Inside the hidden world of Hasidic Jews in Brooklyn's Crown Heights--a close-knit but divided community.
On a cold night in December, the members of a Hasidic anti-crime patrol called the Shomrim are summoned to a yeshiva dormitory in Crown Heights. There to break up a brawl, the Shomrim instead find themselves embroiled in a religious schism which has split the community and turned roommate against roommate, neighbor against neighbor. At the center of the storm is Aron Hershkop, the owner of an auto-repair business and the leader of the Shomrim. Hershkop watches as the NYPD builds a criminal case against his brothers and friends, apparently with the help of several local residents, who have taken the rare step of forgoing a ruling from the local rabbinical council. Soon, both sides are squaring off in a Brooklyn criminal court, with the Shomrim facing gang assault charges and decades in prison. What conflict could run so deep it left both sides airing their dirty laundry so publicly? This compelling story takes you to the deepest corners of a normally hidden world.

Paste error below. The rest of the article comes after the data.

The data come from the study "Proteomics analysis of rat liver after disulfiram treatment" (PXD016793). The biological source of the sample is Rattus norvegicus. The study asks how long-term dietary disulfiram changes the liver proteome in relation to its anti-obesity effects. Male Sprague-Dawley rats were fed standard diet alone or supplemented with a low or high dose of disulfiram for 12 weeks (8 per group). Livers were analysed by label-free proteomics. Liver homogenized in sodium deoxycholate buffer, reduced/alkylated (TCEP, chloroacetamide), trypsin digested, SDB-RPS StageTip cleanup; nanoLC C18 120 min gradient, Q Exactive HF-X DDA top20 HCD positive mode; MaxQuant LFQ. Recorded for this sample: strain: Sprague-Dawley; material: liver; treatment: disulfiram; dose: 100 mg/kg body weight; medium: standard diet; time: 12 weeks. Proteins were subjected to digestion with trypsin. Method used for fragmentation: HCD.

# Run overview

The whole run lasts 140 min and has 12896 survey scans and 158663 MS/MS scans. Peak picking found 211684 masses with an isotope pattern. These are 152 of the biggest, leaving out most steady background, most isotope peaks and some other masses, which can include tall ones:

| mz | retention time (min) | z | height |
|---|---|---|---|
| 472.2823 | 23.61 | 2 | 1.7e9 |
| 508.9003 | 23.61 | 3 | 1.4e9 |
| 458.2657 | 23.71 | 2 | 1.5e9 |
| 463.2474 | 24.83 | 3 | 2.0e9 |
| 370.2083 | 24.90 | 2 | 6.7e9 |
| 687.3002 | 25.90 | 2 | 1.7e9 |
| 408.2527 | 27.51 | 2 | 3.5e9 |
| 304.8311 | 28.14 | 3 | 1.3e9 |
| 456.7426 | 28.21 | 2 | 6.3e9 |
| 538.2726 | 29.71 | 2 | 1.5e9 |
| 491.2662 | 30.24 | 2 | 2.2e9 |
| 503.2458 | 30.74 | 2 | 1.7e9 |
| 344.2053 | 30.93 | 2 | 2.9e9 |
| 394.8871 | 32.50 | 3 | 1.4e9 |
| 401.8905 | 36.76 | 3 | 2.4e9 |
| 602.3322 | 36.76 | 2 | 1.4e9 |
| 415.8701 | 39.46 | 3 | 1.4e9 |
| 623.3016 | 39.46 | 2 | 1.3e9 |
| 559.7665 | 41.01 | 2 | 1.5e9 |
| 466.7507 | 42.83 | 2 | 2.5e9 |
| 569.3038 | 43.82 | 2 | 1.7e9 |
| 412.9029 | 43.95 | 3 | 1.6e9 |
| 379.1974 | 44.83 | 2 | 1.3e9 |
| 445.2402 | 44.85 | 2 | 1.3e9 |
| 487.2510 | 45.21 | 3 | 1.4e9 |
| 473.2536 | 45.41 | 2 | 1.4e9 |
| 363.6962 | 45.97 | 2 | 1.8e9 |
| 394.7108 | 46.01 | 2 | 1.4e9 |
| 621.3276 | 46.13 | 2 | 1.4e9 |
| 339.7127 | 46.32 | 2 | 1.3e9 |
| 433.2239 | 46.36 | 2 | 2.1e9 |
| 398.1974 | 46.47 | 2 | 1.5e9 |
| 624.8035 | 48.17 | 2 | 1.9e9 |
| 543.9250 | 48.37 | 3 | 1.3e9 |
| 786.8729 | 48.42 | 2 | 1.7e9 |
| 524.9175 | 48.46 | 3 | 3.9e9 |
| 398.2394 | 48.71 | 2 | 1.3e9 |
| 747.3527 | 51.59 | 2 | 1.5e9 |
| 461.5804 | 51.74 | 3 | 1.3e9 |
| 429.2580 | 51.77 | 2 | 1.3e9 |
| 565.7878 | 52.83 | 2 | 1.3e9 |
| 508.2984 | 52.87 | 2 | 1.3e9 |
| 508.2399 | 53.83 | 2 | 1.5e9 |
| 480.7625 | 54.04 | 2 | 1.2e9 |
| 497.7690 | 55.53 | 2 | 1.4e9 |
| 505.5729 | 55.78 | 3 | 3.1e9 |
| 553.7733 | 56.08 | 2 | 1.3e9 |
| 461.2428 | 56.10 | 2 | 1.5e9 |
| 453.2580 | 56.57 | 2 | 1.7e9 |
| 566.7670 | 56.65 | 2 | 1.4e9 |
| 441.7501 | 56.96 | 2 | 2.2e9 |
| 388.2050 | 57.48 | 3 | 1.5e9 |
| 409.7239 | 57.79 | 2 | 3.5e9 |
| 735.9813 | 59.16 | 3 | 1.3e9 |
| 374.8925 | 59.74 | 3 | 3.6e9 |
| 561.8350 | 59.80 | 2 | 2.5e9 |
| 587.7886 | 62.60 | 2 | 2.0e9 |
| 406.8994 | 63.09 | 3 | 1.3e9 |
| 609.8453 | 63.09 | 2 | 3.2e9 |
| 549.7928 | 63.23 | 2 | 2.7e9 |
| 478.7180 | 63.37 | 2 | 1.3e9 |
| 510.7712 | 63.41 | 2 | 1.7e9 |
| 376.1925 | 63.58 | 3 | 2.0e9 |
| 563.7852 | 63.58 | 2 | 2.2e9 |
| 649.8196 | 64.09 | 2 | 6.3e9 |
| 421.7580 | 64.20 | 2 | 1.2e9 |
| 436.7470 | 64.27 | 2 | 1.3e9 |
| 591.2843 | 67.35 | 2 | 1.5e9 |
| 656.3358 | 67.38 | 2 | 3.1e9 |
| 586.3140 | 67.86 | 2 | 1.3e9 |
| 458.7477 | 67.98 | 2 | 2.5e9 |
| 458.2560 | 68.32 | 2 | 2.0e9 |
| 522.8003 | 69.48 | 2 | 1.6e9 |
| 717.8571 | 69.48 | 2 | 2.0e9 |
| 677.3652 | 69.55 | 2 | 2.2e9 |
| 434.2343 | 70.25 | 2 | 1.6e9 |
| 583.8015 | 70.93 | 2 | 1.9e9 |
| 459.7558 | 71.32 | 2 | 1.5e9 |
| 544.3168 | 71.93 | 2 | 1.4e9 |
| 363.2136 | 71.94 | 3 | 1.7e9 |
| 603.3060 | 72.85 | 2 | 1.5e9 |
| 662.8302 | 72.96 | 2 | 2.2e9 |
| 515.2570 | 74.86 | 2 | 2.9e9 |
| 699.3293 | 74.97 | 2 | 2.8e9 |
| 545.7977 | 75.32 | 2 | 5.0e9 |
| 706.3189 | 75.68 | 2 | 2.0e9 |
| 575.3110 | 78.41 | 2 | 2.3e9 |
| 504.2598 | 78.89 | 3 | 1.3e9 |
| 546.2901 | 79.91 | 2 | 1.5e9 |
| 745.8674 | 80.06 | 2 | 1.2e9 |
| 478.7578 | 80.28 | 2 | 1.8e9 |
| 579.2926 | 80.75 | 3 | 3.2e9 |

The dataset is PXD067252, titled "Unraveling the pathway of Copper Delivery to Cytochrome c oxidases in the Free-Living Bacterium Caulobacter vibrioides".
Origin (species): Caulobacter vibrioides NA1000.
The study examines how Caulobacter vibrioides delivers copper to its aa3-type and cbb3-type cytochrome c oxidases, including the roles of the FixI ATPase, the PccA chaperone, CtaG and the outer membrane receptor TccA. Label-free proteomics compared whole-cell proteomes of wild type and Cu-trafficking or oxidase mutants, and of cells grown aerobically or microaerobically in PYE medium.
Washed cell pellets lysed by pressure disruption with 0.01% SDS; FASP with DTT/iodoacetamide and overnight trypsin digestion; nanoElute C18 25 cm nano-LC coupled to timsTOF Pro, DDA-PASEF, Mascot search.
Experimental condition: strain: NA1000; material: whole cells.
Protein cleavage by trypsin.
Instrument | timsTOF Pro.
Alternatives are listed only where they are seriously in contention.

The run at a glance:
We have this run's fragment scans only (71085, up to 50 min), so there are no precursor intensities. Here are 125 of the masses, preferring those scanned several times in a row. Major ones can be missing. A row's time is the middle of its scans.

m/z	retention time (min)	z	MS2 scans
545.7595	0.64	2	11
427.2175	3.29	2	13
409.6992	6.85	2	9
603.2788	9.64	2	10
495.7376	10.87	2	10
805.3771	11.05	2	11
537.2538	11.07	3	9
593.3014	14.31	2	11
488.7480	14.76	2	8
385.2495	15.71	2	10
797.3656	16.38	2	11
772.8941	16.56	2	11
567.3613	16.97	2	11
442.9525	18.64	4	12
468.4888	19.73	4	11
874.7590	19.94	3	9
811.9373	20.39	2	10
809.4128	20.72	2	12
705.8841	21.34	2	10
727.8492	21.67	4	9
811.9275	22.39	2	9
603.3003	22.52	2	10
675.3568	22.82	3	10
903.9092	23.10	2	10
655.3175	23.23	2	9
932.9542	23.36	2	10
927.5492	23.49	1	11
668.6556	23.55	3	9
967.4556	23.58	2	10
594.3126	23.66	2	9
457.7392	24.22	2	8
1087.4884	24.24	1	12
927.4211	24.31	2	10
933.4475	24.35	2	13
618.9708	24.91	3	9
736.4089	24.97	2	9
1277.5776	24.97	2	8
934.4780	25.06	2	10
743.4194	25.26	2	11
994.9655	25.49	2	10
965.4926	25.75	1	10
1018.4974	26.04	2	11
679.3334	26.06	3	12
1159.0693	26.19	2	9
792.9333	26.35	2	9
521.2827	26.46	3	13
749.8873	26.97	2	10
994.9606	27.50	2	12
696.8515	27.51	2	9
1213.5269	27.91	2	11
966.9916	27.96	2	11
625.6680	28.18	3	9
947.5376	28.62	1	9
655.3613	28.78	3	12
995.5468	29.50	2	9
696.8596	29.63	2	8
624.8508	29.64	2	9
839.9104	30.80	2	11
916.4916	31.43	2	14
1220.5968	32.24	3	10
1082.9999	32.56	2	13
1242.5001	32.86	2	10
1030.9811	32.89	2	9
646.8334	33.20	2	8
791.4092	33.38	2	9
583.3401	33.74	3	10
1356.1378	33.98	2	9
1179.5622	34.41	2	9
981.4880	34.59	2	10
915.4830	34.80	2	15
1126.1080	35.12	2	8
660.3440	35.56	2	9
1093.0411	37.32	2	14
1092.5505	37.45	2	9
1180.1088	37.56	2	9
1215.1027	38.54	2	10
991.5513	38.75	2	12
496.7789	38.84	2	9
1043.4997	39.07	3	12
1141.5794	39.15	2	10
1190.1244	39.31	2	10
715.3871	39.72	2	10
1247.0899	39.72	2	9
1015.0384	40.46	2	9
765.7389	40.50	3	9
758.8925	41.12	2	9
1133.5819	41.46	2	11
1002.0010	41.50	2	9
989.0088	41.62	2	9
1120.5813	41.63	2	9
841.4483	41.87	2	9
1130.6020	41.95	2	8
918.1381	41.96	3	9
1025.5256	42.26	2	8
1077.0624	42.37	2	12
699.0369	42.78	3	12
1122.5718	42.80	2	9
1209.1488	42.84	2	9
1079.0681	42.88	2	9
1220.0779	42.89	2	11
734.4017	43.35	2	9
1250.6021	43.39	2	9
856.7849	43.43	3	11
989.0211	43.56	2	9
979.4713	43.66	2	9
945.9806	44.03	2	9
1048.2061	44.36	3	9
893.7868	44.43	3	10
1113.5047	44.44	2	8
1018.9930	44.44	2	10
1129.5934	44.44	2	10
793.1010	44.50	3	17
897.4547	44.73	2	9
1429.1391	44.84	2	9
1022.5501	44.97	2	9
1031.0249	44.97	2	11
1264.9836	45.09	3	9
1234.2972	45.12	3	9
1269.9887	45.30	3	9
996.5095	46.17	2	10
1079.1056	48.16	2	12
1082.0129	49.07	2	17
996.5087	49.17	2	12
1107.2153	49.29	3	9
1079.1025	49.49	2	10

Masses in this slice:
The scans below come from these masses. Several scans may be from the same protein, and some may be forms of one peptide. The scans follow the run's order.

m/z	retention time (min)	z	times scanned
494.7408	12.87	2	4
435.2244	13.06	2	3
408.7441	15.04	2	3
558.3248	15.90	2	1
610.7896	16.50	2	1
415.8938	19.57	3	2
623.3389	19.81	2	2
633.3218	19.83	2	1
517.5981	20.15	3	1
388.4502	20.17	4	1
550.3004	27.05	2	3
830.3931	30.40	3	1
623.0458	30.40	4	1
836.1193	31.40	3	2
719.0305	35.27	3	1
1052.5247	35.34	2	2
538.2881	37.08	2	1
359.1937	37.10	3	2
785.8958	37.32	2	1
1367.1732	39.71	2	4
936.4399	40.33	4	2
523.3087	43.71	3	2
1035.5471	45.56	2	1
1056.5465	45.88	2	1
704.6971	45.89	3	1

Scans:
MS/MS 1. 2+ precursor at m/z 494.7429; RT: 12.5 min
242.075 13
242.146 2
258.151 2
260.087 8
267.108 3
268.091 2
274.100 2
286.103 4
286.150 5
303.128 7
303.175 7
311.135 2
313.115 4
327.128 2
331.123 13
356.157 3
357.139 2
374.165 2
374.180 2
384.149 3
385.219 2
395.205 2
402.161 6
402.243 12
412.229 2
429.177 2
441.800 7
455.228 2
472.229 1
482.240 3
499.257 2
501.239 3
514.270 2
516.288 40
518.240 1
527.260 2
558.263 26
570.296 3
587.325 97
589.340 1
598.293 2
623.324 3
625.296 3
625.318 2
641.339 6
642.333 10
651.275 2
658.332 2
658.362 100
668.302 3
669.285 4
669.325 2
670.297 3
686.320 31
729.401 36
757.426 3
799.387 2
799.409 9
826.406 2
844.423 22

This book was a police procedural in a small insular community. It was boring, and only interesting at all because of where it was set. So the reading was particularly important--to pronounce the the people and places correctly. Pete Larkin did an embarrassing job. Why was he picked? Sorry I bought it.